You can even go craft shopping here. Sara Bonnyman Pottery (tel. 902/657-3215) has a studio and shop just outside town, where you'll find rustic country-style plates, mugs, and more in a speckled pattern embellished with blueberries, sunflowers, and other pleasing country motifs. The shop is located out on Route 246, about a mile from the post office.
Days of Wine and Rosé -- Near the hamlet of Malagash, which is midway between Wallace and Tatamagouche, look for the highway signs crafted of casks along the road; these will direct you to Jost Vineyards (tel. 800/565-4567; www.jostwine.com), which produce wines you might have sipped in Halifax's better restaurants. The vineyards' success is an instructive story of persistence. The winemaking Jost family emigrated here from Germany in 1970 and began growing grapes in the local soil 8 years later; finally, in 1985, Jost's first wines were bottled and sold. Today, they're highly regarded throughout Canada.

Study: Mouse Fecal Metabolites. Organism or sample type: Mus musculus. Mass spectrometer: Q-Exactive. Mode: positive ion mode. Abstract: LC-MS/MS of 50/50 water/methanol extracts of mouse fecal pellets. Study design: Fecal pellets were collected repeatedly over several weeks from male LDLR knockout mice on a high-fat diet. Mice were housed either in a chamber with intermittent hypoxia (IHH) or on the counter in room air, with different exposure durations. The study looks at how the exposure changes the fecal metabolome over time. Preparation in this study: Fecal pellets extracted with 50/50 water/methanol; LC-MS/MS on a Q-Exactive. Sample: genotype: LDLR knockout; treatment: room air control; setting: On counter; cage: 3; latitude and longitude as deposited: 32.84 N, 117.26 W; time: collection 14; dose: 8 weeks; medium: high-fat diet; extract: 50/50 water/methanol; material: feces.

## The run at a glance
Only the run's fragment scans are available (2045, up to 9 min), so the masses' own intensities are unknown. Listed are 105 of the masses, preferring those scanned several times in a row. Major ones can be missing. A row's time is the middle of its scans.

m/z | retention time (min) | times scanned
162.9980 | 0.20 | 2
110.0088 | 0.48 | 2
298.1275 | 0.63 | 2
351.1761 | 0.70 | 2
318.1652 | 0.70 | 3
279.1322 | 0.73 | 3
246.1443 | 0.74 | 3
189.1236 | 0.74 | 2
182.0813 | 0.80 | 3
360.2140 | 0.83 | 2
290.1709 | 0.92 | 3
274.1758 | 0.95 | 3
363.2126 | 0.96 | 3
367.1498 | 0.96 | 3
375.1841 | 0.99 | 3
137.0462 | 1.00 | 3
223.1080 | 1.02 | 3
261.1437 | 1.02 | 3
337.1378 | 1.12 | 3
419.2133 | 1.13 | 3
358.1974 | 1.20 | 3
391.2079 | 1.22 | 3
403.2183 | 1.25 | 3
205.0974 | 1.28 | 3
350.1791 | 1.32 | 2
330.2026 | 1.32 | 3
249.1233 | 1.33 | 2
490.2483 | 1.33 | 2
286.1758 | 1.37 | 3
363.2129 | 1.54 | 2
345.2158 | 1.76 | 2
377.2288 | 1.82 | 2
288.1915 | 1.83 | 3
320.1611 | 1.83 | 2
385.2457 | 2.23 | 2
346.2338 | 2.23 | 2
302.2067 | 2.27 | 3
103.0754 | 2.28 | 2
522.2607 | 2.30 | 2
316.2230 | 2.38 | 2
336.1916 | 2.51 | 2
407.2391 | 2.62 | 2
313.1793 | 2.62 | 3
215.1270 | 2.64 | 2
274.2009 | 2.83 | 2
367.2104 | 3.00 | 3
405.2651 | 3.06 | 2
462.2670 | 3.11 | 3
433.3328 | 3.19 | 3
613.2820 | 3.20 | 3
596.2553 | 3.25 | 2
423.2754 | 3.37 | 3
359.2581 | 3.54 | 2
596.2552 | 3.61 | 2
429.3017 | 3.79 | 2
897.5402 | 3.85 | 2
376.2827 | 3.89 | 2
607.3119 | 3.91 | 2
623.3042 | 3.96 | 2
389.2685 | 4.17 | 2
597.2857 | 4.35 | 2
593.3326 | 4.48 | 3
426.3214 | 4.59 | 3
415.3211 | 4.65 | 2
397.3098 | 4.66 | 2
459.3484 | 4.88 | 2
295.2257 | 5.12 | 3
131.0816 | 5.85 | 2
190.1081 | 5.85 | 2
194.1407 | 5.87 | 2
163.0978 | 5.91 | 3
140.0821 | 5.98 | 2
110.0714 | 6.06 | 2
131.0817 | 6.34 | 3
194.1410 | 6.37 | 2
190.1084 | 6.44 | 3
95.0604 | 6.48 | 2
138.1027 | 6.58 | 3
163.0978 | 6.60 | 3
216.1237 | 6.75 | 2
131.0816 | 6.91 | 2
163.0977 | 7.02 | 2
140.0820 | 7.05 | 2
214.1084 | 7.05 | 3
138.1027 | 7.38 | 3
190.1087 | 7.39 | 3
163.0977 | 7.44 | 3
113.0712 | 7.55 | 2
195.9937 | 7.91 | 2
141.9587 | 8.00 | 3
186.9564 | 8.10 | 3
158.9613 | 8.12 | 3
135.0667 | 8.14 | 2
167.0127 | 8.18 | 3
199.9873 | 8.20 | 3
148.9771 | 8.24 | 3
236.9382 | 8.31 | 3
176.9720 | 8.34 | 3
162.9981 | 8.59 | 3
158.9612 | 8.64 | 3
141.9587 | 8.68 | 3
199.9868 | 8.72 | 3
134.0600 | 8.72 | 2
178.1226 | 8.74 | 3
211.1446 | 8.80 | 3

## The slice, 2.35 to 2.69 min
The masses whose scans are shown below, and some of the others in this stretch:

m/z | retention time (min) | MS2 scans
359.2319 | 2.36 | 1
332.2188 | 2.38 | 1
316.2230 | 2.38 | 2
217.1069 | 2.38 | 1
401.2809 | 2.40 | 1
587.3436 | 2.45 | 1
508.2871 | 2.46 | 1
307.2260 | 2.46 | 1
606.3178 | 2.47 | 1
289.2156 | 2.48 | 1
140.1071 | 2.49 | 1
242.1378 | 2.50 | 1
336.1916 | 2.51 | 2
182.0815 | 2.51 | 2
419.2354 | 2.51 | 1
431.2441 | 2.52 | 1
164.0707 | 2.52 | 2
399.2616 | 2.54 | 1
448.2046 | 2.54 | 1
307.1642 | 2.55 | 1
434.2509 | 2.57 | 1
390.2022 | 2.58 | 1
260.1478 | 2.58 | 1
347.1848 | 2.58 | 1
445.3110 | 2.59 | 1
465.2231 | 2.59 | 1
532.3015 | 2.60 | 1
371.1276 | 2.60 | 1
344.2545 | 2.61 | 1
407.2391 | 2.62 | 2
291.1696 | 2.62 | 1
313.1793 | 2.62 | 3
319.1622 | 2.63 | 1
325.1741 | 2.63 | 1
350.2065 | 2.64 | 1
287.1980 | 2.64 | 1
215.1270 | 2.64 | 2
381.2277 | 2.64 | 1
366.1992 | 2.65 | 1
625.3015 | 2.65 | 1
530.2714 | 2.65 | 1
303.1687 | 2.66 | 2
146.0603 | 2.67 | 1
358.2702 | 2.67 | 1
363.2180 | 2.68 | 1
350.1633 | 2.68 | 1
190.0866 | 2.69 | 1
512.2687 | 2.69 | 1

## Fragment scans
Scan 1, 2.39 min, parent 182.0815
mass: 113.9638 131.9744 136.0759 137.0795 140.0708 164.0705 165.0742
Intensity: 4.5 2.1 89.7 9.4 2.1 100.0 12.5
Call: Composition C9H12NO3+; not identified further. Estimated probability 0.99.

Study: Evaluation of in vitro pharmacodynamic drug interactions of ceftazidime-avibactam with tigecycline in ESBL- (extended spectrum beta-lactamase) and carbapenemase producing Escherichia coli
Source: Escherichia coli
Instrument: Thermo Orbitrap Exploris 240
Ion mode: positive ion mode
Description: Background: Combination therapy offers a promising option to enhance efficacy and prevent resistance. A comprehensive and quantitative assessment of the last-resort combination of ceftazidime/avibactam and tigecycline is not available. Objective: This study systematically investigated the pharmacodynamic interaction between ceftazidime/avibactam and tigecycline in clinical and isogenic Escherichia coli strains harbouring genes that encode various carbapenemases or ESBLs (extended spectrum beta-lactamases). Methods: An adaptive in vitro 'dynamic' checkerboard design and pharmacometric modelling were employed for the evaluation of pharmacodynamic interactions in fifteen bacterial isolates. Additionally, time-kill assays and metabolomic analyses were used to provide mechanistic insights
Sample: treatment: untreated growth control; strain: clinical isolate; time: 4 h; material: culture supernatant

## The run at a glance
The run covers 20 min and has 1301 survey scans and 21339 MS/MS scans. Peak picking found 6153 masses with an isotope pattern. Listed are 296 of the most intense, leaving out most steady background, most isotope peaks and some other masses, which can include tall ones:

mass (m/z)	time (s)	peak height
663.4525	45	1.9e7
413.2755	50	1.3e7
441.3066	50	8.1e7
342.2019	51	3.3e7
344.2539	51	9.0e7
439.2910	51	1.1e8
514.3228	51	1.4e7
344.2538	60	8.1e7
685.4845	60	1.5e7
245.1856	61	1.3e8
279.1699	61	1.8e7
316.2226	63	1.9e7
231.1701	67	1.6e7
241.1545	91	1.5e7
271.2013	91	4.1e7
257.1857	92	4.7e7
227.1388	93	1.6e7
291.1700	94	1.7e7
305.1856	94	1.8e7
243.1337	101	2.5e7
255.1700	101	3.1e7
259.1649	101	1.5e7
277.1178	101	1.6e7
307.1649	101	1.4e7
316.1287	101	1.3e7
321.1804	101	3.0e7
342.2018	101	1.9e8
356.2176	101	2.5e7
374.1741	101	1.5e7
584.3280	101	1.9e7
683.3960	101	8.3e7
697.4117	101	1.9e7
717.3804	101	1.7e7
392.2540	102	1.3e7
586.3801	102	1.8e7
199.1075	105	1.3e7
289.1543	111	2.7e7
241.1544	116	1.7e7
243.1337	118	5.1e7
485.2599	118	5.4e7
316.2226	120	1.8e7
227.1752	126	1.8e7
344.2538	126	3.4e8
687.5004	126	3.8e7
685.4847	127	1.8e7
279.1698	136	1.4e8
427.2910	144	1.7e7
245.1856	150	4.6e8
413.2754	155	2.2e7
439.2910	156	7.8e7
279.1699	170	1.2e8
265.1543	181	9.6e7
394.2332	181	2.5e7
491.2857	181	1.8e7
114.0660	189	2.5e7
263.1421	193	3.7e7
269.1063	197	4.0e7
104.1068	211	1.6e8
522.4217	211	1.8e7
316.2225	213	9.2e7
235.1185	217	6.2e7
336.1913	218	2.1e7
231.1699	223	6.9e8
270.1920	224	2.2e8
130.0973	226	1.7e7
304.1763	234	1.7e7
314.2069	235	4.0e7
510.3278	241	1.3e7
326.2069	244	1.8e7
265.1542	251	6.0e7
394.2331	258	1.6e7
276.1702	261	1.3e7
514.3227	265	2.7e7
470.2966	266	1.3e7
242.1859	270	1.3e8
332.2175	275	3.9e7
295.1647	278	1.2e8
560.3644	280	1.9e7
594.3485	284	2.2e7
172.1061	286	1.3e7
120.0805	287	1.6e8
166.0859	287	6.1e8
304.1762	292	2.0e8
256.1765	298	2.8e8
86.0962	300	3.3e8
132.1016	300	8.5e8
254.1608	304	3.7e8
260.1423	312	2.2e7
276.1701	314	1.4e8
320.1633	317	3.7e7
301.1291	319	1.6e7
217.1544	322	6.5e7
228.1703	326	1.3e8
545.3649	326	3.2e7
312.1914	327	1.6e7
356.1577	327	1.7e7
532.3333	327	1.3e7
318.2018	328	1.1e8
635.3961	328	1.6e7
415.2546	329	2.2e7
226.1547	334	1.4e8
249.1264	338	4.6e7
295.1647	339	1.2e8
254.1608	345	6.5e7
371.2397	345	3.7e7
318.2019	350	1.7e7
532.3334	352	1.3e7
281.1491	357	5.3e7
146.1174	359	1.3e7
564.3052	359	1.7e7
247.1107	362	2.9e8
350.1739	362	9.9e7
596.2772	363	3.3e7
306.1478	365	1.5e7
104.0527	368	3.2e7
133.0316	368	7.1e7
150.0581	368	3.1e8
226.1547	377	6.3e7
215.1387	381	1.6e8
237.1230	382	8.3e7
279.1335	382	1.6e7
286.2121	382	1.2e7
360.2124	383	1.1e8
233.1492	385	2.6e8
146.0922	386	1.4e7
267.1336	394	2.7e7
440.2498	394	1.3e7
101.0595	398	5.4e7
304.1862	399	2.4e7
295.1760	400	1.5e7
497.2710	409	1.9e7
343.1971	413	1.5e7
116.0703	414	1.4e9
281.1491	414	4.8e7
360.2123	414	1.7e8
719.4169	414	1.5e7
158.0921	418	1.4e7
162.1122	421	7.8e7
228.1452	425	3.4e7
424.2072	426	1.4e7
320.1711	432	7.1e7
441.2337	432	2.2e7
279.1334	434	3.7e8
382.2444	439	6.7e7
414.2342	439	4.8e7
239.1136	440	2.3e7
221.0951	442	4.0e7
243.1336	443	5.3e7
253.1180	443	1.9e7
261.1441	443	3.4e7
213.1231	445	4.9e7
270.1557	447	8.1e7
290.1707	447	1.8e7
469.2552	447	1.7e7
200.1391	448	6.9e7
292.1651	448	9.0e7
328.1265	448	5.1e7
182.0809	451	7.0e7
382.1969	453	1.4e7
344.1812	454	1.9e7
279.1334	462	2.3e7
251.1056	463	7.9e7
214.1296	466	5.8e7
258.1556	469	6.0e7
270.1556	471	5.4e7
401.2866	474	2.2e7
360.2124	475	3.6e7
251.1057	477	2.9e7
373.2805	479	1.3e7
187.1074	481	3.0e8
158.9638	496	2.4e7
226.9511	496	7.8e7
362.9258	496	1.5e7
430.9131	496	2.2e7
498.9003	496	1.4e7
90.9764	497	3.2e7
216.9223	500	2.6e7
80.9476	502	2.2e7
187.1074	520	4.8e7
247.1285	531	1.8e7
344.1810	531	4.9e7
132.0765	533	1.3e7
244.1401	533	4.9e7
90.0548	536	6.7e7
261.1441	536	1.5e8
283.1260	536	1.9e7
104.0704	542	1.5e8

You can take a free tour of the winery -- in a lovely rambling red farmhouse with a great bay view -- enjoy a picnic (a deli opens on the premises during the summer), or sample wines produced here and stock up on the ones that impress you most. Don't miss the "ice wine," a world-famous Canadian specialty made from naturally frozen grapes. It's usually associated with the province of Ontario; Jost's Vidal ice wine, however, again licked all contenders in a 2009 competition. At C$40 per 375-ml. bottle, it's not cheap, but good stuff never is. Impress your friends. In summer, the vineyard is open daily from 9am to 6pm; off-season, it's closed Sundays from Christmas through May 1st and closes an hour earlier every day from mid-September through mid-June. The tours are offered twice daily, at noon and 3pm, from mid-June through mid-September. (Note that the wine cellars are difficult to get down to and back up from for someone with mobility issues.)